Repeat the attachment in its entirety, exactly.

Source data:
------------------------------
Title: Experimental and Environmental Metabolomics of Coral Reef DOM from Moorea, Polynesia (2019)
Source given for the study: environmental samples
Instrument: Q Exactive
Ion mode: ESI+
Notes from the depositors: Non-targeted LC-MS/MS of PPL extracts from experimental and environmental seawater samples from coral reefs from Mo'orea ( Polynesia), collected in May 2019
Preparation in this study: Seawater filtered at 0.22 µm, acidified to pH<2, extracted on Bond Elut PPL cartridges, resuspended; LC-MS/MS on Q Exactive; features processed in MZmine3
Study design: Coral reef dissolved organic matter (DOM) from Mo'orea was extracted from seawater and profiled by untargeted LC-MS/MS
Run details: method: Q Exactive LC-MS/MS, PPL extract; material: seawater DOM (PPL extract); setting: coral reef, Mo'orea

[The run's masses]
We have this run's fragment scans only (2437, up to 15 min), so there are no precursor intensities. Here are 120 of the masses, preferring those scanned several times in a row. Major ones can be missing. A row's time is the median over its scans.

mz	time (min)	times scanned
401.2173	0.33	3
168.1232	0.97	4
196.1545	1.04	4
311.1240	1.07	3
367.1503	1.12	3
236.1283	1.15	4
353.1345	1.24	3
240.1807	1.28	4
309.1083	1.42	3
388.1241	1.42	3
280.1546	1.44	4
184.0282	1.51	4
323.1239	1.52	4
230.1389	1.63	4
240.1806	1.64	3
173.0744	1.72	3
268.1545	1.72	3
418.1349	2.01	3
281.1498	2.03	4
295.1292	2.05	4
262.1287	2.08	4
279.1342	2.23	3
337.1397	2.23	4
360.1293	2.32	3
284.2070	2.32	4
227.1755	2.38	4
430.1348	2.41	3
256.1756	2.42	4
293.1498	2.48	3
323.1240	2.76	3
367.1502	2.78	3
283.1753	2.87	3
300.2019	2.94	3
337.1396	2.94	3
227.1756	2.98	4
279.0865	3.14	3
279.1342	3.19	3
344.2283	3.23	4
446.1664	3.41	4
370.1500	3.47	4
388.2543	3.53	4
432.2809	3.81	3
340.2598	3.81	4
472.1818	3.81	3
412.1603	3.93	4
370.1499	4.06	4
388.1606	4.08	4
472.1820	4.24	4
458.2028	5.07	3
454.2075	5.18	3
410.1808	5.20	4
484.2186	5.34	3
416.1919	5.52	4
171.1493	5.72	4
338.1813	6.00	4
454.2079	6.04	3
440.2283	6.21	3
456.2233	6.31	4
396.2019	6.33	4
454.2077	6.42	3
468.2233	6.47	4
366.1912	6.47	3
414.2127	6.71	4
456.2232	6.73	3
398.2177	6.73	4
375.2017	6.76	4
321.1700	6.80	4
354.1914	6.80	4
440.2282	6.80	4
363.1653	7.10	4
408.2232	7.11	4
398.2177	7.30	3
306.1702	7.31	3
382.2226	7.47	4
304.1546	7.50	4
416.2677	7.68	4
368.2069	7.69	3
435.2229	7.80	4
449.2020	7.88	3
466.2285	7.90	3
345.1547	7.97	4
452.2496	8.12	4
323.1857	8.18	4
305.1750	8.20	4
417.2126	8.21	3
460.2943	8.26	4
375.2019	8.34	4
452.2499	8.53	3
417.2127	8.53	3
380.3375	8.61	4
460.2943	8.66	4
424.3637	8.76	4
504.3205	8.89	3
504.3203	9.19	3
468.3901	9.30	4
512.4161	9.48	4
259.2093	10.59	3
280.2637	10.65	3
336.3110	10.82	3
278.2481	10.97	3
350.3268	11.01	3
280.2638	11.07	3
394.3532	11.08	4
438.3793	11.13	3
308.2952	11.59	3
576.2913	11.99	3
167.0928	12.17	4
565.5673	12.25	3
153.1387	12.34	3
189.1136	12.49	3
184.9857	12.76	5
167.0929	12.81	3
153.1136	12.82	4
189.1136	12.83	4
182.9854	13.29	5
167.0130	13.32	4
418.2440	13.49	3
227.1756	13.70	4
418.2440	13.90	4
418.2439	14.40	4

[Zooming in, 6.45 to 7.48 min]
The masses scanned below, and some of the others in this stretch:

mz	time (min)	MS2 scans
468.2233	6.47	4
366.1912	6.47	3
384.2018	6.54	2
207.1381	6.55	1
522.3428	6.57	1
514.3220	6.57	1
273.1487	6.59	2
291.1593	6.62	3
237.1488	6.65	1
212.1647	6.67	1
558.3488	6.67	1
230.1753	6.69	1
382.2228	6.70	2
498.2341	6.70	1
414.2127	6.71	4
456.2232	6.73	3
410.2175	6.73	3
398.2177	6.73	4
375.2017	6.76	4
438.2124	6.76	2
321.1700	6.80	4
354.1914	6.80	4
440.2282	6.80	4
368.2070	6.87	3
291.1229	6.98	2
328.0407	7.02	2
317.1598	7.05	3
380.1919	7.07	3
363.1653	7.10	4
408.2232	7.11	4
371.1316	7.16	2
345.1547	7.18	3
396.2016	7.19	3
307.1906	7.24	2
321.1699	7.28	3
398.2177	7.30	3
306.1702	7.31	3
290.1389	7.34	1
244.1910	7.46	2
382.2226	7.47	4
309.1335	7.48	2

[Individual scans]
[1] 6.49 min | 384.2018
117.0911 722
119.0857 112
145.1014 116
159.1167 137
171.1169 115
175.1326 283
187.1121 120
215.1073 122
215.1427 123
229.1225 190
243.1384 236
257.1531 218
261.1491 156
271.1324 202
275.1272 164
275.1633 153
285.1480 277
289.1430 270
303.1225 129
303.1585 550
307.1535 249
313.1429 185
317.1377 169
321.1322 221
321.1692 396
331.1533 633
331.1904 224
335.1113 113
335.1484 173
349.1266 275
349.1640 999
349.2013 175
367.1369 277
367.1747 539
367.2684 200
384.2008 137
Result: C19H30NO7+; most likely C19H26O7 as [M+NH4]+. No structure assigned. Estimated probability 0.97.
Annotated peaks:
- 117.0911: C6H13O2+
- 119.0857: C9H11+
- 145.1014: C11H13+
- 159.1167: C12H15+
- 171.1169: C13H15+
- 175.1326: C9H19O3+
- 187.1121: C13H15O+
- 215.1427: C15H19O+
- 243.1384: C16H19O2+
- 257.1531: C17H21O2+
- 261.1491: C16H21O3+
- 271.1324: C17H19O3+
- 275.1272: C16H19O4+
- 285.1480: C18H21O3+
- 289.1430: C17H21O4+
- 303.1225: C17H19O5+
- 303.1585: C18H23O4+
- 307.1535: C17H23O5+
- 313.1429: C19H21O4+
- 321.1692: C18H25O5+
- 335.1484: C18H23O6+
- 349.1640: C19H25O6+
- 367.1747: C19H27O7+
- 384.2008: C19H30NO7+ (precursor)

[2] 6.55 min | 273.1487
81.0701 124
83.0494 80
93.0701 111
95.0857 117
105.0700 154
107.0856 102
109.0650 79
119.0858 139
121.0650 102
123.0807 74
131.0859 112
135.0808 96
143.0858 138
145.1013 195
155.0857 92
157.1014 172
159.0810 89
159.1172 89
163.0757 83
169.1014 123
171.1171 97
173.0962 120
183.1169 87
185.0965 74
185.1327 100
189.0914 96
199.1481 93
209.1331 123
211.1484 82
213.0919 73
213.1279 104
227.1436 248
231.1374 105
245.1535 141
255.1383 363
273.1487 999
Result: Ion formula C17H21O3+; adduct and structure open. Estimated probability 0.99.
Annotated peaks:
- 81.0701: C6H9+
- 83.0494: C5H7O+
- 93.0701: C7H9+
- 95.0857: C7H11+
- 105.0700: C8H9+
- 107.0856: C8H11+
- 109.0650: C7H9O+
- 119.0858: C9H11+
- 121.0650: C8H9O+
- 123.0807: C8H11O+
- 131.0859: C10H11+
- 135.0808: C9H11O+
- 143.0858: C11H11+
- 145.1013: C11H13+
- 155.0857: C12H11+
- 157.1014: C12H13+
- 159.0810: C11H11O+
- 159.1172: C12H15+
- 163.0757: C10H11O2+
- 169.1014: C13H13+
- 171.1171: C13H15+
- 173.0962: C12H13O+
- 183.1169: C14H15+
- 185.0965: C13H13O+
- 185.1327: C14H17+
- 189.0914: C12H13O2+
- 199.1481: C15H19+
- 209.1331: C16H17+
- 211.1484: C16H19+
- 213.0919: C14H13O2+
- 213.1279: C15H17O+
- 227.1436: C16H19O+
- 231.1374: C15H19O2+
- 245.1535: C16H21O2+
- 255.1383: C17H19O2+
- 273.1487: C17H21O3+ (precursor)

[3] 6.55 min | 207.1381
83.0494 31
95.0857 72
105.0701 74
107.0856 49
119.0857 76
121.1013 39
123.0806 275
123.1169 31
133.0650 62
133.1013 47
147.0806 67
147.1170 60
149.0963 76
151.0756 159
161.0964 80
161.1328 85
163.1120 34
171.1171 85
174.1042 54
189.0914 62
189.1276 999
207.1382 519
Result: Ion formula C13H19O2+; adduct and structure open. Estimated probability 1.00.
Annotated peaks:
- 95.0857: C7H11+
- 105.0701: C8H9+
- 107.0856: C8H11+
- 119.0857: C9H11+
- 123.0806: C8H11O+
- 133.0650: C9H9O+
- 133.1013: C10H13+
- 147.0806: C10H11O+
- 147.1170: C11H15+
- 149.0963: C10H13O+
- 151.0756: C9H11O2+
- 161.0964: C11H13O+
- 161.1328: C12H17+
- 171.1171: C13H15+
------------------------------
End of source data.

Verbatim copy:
Title: Experimental and Environmental Metabolomics of Coral Reef DOM from Moorea, Polynesia (2019)
Source given for the study: environmental samples
Instrument: Q Exactive
Ion mode: ESI+
Notes from the depositors: Non-targeted LC-MS/MS of PPL extracts from experimental and environmental seawater samples from coral reefs from Mo'orea ( Polynesia), collected in May 2019
Preparation in this study: Seawater filtered at 0.22 µm, acidified to pH<2, extracted on Bond Elut PPL cartridges, resuspended; LC-MS/MS on Q Exactive; features processed in MZmine3
Study design: Coral reef dissolved organic matter (DOM) from Mo'orea was extracted from seawater and profiled by untargeted LC-MS/MS
Run details: method: Q Exactive LC-MS/MS, PPL extract; material: seawater DOM (PPL extract); setting: coral reef, Mo'orea

[The run's masses]
We have this run's fragment scans only (2437, up to 15 min), so there are no precursor intensities. Here are 120 of the masses, preferring those scanned several times in a row. Major ones can be missing. A row's time is the median over its scans.

mz	time (min)	times scanned
401.2173	0.33	3
168.1232	0.97	4
196.1545	1.04	4
311.1240	1.07	3
367.1503	1.12	3
236.1283	1.15	4
353.1345	1.24	3
240.1807	1.28	4
309.1083	1.42	3
388.1241	1.42	3
280.1546	1.44	4
184.0282	1.51	4
323.1239	1.52	4
230.1389	1.63	4
240.1806	1.64	3
173.0744	1.72	3
268.1545	1.72	3
418.1349	2.01	3
281.1498	2.03	4
295.1292	2.05	4
262.1287	2.08	4
279.1342	2.23	3
337.1397	2.23	4
360.1293	2.32	3
284.2070	2.32	4
227.1755	2.38	4
430.1348	2.41	3
256.1756	2.42	4
293.1498	2.48	3
323.1240	2.76	3
367.1502	2.78	3
283.1753	2.87	3
300.2019	2.94	3
337.1396	2.94	3
227.1756	2.98	4
279.0865	3.14	3
279.1342	3.19	3
344.2283	3.23	4
446.1664	3.41	4
370.1500	3.47	4
388.2543	3.53	4
432.2809	3.81	3
340.2598	3.81	4
472.1818	3.81	3
412.1603	3.93	4
370.1499	4.06	4
388.1606	4.08	4
472.1820	4.24	4
458.2028	5.07	3
454.2075	5.18	3
410.1808	5.20	4
484.2186	5.34	3
416.1919	5.52	4
171.1493	5.72	4
338.1813	6.00	4
454.2079	6.04	3
440.2283	6.21	3
456.2233	6.31	4
396.2019	6.33	4
454.2077	6.42	3
468.2233	6.47	4
366.1912	6.47	3
414.2127	6.71	4
456.2232	6.73	3
398.2177	6.73	4
375.2017	6.76	4
321.1700	6.80	4
354.1914	6.80	4
440.2282	6.80	4
363.1653	7.10	4
408.2232	7.11	4
398.2177	7.30	3
306.1702	7.31	3
382.2226	7.47	4
304.1546	7.50	4
416.2677	7.68	4
368.2069	7.69	3
435.2229	7.80	4
449.2020	7.88	3
466.2285	7.90	3
345.1547	7.97	4
452.2496	8.12	4
323.1857	8.18	4
305.1750	8.20	4
417.2126	8.21	3
460.2943	8.26	4
375.2019	8.34	4
452.2499	8.53	3
417.2127	8.53	3
380.3375	8.61	4
460.2943	8.66	4
424.3637	8.76	4
504.3205	8.89	3
504.3203	9.19	3
468.3901	9.30	4
512.4161	9.48	4
259.2093	10.59	3
280.2637	10.65	3
336.3110	10.82	3
278.2481	10.97	3
350.3268	11.01	3
280.2638	11.07	3
394.3532	11.08	4
438.3793	11.13	3
308.2952	11.59	3
576.2913	11.99	3
167.0928	12.17	4
565.5673	12.25	3
153.1387	12.34	3
189.1136	12.49	3
184.9857	12.76	5
167.0929	12.81	3
153.1136	12.82	4
189.1136	12.83	4
182.9854	13.29	5
167.0130	13.32	4
418.2440	13.49	3
227.1756	13.70	4
418.2440	13.90	4
418.2439	14.40	4

[Zooming in, 6.45 to 7.48 min]
The masses scanned below, and some of the others in this stretch:

mz	time (min)	MS2 scans
468.2233	6.47	4
366.1912	6.47	3
384.2018	6.54	2
207.1381	6.55	1
522.3428	6.57	1
514.3220	6.57	1
273.1487	6.59	2
291.1593	6.62	3
237.1488	6.65	1
212.1647	6.67	1
558.3488	6.67	1
230.1753	6.69	1
382.2228	6.70	2
498.2341	6.70	1
414.2127	6.71	4
456.2232	6.73	3
410.2175	6.73	3
398.2177	6.73	4
375.2017	6.76	4
438.2124	6.76	2
321.1700	6.80	4
354.1914	6.80	4
440.2282	6.80	4
368.2070	6.87	3
291.1229	6.98	2
328.0407	7.02	2
317.1598	7.05	3
380.1919	7.07	3
363.1653	7.10	4
408.2232	7.11	4
371.1316	7.16	2
345.1547	7.18	3
396.2016	7.19	3
307.1906	7.24	2
321.1699	7.28	3
398.2177	7.30	3
306.1702	7.31	3
290.1389	7.34	1
244.1910	7.46	2
382.2226	7.47	4
309.1335	7.48	2

[Individual scans]
[1] 6.49 min | 384.2018
117.0911 722
119.0857 112
145.1014 116
159.1167 137
171.1169 115
175.1326 283
187.1121 120
215.1073 122
215.1427 123
229.1225 190
243.1384 236
257.1531 218
261.1491 156
271.1324 202
275.1272 164
275.1633 153
285.1480 277
289.1430 270
303.1225 129
303.1585 550
307.1535 249
313.1429 185
317.1377 169
321.1322 221
321.1692 396
331.1533 633
331.1904 224
335.1113 113
335.1484 173
349.1266 275
349.1640 999
349.2013 175
367.1369 277
367.1747 539
367.2684 200
384.2008 137
Result: C19H30NO7+; most likely C19H26O7 as [M+NH4]+. No structure assigned. Estimated probability 0.97.
Annotated peaks:
- 117.0911: C6H13O2+
- 119.0857: C9H11+
- 145.1014: C11H13+
- 159.1167: C12H15+
- 171.1169: C13H15+
- 175.1326: C9H19O3+
- 187.1121: C13H15O+
- 215.1427: C15H19O+
- 243.1384: C16H19O2+
- 257.1531: C17H21O2+
- 261.1491: C16H21O3+
- 271.1324: C17H19O3+
- 275.1272: C16H19O4+
- 285.1480: C18H21O3+
- 289.1430: C17H21O4+
- 303.1225: C17H19O5+
- 303.1585: C18H23O4+
- 307.1535: C17H23O5+
- 313.1429: C19H21O4+
- 321.1692: C18H25O5+
- 335.1484: C18H23O6+
- 349.1640: C19H25O6+
- 367.1747: C19H27O7+
- 384.2008: C19H30NO7+ (precursor)

[2] 6.55 min | 273.1487
81.0701 124
83.0494 80
93.0701 111
95.0857 117
105.0700 154
107.0856 102
109.0650 79
119.0858 139
121.0650 102
123.0807 74
131.0859 112
135.0808 96
143.0858 138
145.1013 195
155.0857 92
157.1014 172
159.0810 89
159.1172 89
163.0757 83
169.1014 123
171.1171 97
173.0962 120
183.1169 87
185.0965 74
185.1327 100
189.0914 96
199.1481 93
209.1331 123
211.1484 82
213.0919 73
213.1279 104
227.1436 248
231.1374 105
245.1535 141
255.1383 363
273.1487 999
Result: Ion formula C17H21O3+; adduct and structure open. Estimated probability 0.99.
Annotated peaks:
- 81.0701: C6H9+
- 83.0494: C5H7O+
- 93.0701: C7H9+
- 95.0857: C7H11+
- 105.0700: C8H9+
- 107.0856: C8H11+
- 109.0650: C7H9O+
- 119.0858: C9H11+
- 121.0650: C8H9O+
- 123.0807: C8H11O+
- 131.0859: C10H11+
- 135.0808: C9H11O+
- 143.0858: C11H11+
- 145.1013: C11H13+
- 155.0857: C12H11+
- 157.1014: C12H13+
- 159.0810: C11H11O+
- 159.1172: C12H15+
- 163.0757: C10H11O2+
- 169.1014: C13H13+
- 171.1171: C13H15+
- 173.0962: C12H13O+
- 183.1169: C14H15+
- 185.0965: C13H13O+
- 185.1327: C14H17+
- 189.0914: C12H13O2+
- 199.1481: C15H19+
- 209.1331: C16H17+
- 211.1484: C16H19+
- 213.0919: C14H13O2+
- 213.1279: C15H17O+
- 227.1436: C16H19O+
- 231.1374: C15H19O2+
- 245.1535: C16H21O2+
- 255.1383: C17H19O2+
- 273.1487: C17H21O3+ (precursor)

[3] 6.55 min | 207.1381
83.0494 31
95.0857 72
105.0701 74
107.0856 49
119.0857 76
121.1013 39
123.0806 275
123.1169 31
133.0650 62
133.1013 47
147.0806 67
147.1170 60
149.0963 76
151.0756 159
161.0964 80
161.1328 85
163.1120 34
171.1171 85
174.1042 54
189.0914 62
189.1276 999
207.1382 519
Result: Ion formula C13H19O2+; adduct and structure open. Estimated probability 1.00.
Annotated peaks:
- 95.0857: C7H11+
- 105.0701: C8H9+
- 107.0856: C8H11+
- 119.0857: C9H11+
- 123.0806: C8H11O+
- 133.0650: C9H9O+
- 133.1013: C10H13+
- 147.0806: C10H11O+
- 147.1170: C11H15+
- 149.0963: C10H13O+
- 151.0756: C9H11O2+
- 161.0964: C11H13O+
- 161.1328: C12H17+
- 171.1171: C13H15+